Stately Beat Manor is humming with projects, activities and cat yak and we are way behind on pointing you to many interesting things that may prove to be the butterfly stamp of some future world. So don ‘t miss out!
§ Feisty Canadian dollar briefly catches up with US buck. While to us this just means more expensive Timmy Horton’s, to Don MacPherson, there is much more to it; fluctuating currency levels means that Marvel and DC should examine their prices more often:

Cover prices on many Marvel comics released this week were $2.99 US/$3.75; DC, $2.99 US/$3.65. Marvel’s Canadian price is a little more than 25 per higher than the American one. DC’s is about 22 per cent higher. As I type this, one U.S. greenback is worth $1.01 Cdn.

Canadian comics retailer Calum Johnston, owner of Strange Adventures in Halifax, N.S., said the currency difference doesn’t impact his price that much since he and his staff always take it into account.

“So long as the retailer is buying the comics or books based upon the U.S. price, the pre-printed Canadian price is no worry. We just charge the going rate. Currently most Marvel and DC stuff is $3.25,” he said. “Most of the TPBs have to be stickered with the correct exchange; it’s just too time consuming to sticker every comic.”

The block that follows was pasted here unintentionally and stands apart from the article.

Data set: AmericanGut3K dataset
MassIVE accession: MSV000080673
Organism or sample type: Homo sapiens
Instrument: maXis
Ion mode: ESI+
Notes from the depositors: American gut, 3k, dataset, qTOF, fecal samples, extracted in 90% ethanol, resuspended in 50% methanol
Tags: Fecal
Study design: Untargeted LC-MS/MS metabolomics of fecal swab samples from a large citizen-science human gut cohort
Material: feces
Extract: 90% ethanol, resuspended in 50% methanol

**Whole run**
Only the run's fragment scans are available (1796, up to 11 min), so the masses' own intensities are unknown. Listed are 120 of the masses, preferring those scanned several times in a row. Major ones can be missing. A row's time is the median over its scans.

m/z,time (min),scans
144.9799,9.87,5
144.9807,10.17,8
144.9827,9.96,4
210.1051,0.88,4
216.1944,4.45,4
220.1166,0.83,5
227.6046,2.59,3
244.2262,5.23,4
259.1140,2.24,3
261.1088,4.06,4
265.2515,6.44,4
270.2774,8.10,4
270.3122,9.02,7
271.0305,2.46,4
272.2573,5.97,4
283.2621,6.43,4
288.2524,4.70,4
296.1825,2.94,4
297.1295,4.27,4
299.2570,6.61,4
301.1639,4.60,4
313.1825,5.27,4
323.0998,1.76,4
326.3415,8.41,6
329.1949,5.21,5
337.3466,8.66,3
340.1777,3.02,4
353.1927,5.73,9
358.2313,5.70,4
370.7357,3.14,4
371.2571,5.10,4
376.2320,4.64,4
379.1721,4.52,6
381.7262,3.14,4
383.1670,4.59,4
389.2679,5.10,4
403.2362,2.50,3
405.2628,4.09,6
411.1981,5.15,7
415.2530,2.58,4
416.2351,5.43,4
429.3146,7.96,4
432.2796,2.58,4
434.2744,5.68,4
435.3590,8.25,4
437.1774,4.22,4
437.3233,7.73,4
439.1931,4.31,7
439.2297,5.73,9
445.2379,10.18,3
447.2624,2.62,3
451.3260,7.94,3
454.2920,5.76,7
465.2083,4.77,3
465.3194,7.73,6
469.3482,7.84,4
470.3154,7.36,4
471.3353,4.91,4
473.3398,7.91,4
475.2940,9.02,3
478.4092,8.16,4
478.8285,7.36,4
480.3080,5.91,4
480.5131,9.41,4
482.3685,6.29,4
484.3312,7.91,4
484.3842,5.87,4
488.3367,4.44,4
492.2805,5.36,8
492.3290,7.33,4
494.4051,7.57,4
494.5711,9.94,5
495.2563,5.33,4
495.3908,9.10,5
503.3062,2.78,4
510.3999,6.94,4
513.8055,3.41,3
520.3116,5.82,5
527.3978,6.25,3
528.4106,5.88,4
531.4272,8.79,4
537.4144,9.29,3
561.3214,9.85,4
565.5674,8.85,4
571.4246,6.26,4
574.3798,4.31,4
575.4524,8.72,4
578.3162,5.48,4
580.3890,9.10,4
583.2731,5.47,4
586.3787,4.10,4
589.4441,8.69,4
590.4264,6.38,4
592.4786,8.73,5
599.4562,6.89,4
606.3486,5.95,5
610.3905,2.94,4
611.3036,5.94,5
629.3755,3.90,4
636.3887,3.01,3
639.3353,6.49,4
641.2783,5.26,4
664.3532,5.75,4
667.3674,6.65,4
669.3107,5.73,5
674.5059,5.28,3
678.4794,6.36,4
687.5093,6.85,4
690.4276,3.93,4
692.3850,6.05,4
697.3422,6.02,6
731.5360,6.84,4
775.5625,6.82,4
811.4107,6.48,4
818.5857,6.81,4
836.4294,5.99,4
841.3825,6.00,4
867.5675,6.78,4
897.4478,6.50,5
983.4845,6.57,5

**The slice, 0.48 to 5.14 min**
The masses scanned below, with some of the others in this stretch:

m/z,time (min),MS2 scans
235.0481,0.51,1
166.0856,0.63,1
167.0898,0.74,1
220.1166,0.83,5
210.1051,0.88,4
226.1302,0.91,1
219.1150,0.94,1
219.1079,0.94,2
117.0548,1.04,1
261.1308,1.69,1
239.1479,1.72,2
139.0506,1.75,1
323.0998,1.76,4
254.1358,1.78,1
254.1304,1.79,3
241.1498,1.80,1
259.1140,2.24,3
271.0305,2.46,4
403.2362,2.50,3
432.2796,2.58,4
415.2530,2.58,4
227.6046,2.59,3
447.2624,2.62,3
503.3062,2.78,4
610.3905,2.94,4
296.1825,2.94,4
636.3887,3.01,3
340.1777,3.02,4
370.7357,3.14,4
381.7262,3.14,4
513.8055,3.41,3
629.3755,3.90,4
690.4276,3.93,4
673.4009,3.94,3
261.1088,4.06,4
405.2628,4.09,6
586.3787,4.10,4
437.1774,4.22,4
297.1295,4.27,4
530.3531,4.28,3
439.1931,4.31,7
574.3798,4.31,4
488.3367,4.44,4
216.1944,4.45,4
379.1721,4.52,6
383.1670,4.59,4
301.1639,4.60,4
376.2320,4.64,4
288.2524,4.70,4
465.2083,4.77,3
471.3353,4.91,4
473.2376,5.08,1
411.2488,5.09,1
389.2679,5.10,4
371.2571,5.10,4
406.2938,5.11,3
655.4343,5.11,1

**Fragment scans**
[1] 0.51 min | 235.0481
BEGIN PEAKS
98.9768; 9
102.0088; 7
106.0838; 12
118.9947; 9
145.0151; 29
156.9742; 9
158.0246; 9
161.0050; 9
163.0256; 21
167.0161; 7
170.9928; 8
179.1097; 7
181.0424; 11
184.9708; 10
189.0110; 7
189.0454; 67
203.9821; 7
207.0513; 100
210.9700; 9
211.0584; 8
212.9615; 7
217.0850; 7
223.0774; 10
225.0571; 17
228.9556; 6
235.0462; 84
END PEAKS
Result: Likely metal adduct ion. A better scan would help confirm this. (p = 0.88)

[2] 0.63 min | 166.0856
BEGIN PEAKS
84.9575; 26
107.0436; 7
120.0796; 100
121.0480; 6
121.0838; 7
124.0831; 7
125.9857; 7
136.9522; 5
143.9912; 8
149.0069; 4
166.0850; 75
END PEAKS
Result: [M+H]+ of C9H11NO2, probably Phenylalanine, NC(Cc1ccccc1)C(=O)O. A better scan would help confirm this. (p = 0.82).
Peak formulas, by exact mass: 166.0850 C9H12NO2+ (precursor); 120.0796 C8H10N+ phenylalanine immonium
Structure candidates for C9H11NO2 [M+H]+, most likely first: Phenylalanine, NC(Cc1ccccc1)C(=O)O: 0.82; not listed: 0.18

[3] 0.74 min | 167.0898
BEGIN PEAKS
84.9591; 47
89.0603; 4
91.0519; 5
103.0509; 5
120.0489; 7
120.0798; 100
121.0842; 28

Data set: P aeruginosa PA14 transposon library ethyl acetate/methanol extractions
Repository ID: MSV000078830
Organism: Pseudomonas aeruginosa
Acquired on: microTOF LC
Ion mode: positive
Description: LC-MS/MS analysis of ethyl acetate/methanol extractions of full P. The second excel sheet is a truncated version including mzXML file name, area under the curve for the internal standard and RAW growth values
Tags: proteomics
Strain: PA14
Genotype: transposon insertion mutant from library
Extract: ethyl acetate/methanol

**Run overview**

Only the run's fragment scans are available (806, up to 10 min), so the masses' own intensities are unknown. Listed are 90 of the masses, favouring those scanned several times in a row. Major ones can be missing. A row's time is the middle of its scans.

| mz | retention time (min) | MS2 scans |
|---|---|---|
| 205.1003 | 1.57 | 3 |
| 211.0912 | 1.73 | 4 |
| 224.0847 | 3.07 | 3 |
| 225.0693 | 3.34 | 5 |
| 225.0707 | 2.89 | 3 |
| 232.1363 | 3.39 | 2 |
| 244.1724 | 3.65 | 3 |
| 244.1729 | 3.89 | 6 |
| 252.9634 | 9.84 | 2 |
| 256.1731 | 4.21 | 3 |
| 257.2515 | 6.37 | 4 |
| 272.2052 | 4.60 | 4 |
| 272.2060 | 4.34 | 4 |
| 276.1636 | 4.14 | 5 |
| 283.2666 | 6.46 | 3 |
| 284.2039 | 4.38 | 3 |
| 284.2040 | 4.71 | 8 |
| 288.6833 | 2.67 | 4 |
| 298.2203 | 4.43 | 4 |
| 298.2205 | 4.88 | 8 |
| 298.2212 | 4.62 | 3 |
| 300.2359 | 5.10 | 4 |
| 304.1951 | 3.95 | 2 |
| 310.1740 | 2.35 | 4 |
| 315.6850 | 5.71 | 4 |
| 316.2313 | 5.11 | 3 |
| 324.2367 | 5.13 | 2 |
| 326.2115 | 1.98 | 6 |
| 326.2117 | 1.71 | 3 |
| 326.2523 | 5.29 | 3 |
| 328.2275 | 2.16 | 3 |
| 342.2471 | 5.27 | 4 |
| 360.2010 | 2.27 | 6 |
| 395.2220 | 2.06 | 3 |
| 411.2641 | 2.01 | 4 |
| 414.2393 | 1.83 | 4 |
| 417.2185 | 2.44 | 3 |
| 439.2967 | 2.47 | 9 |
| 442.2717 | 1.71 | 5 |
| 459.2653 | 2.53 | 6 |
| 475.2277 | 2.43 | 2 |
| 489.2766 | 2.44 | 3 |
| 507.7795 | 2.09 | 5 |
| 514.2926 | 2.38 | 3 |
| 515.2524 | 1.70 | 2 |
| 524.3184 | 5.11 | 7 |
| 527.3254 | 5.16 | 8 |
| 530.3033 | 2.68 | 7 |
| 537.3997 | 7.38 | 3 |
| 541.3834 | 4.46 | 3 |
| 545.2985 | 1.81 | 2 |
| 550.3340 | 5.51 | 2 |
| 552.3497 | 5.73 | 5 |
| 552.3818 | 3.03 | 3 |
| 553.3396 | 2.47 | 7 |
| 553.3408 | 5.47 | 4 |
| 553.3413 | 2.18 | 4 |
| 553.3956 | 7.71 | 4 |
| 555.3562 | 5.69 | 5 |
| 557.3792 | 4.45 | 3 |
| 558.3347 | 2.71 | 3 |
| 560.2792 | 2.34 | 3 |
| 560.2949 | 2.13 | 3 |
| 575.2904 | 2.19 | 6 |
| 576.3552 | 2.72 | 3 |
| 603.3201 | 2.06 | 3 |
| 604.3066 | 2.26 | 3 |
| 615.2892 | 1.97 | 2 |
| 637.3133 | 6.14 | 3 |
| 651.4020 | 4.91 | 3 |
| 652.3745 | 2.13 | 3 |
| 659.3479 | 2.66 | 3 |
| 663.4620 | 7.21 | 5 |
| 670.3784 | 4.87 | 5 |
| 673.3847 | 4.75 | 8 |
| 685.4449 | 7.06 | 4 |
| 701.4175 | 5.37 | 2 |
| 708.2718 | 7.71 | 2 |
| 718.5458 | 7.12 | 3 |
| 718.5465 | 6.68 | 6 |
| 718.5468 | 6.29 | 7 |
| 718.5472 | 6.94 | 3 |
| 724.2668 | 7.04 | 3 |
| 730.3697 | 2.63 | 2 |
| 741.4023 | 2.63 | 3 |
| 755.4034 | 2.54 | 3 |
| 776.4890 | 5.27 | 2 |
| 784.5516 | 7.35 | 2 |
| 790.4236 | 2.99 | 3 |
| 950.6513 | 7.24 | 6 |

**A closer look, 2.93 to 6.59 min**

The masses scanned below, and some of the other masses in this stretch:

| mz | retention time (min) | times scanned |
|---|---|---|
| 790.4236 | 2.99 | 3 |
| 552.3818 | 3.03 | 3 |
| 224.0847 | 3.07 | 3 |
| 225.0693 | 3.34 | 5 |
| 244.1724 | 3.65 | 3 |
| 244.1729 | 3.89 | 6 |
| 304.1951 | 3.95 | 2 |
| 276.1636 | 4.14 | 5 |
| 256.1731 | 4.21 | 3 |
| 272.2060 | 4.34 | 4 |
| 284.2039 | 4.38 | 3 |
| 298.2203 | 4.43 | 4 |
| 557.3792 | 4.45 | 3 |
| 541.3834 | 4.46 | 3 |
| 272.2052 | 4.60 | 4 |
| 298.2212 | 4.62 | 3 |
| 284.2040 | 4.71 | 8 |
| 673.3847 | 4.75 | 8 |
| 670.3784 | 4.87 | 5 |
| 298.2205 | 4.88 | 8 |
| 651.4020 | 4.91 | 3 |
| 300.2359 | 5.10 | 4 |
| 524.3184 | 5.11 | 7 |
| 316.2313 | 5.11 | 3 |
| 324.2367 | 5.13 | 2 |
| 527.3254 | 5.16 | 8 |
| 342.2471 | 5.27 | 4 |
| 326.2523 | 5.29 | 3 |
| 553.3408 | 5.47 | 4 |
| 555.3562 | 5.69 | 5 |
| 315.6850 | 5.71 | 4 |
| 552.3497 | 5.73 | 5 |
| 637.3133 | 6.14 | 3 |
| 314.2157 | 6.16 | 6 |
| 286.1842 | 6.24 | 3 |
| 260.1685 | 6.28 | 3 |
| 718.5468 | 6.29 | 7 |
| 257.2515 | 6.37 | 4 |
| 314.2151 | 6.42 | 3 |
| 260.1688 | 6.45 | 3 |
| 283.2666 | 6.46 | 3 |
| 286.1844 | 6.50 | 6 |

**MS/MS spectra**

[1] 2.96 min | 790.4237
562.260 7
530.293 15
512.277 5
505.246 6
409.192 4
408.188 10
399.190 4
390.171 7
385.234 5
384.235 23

§ Tintin Pantoja proposes a GLOBAL MANGA MANIFESTO

point one: The term ‘manga’ refers in general to sequential art, in particular to sequential art first published in Japan, henceforth referred to as ‘Japanese manga’.

point two: Japanese manga ecompasses a near-infinite range of styles, formats, themes, stories, and idioms. Many of these recurring styles have influenced artists outside of Japan.

Six more points in the link.

§ Todd Allen looks at Platinum’s stock offering.

Inuit artist/cartoonist Alooktook Ipellie is remembered; Ipellie died of a heart attack on the 8th. Above: Self portrait: inverse Ten Commandments.”

§The Boston Glpobe profile 10-year-old cartooner Alexa Kitchen:

“When I was 2 or 3, I started drawing,” says Alexa, who’s now 10 and a professional with a white-hot career. She just published her second book, and she’s earned acclaim from the likes of R. Crumb (“incredible”) and the late Will Eisner (“marvelous”) as well as two nominations for industrywide awards. She never stops: She draws two or three hours a day, every day.

Long-limbed with sleek dark hair, Alexa folds herself up like a pretzel in an easy chair between her parents in the family’s living room in this woodsy Pioneer Valley town. Original comics, penned that morning, lie strewn over the coffee table.


  1. That pesky Canadian Looney is troublesome for enjoying the hobby. But it’s always great to read about retailers who are basically doing what their customers are bellyaching about not happening. I understand the whole chain of supply, order-delivery mechanism (and why would you stop collecting money when people are paying for stuff?) but it still sort of bugged me that I’d be looking at online retailers as the only competitive option.

    Sometimes knowledge is a curse because if I never knew the CDN dollar was doing well, I’d be less perturbed by the pricing bump up. As it is, there are a lot of “Good News” comic book stories in the local media. There’s a lot of “books cost too much” stories going around, but then they always add in a segment about how comic shops can adjust their prices on an almost weekly basis based on their order-supply chain. So, huzzah, comics! I think?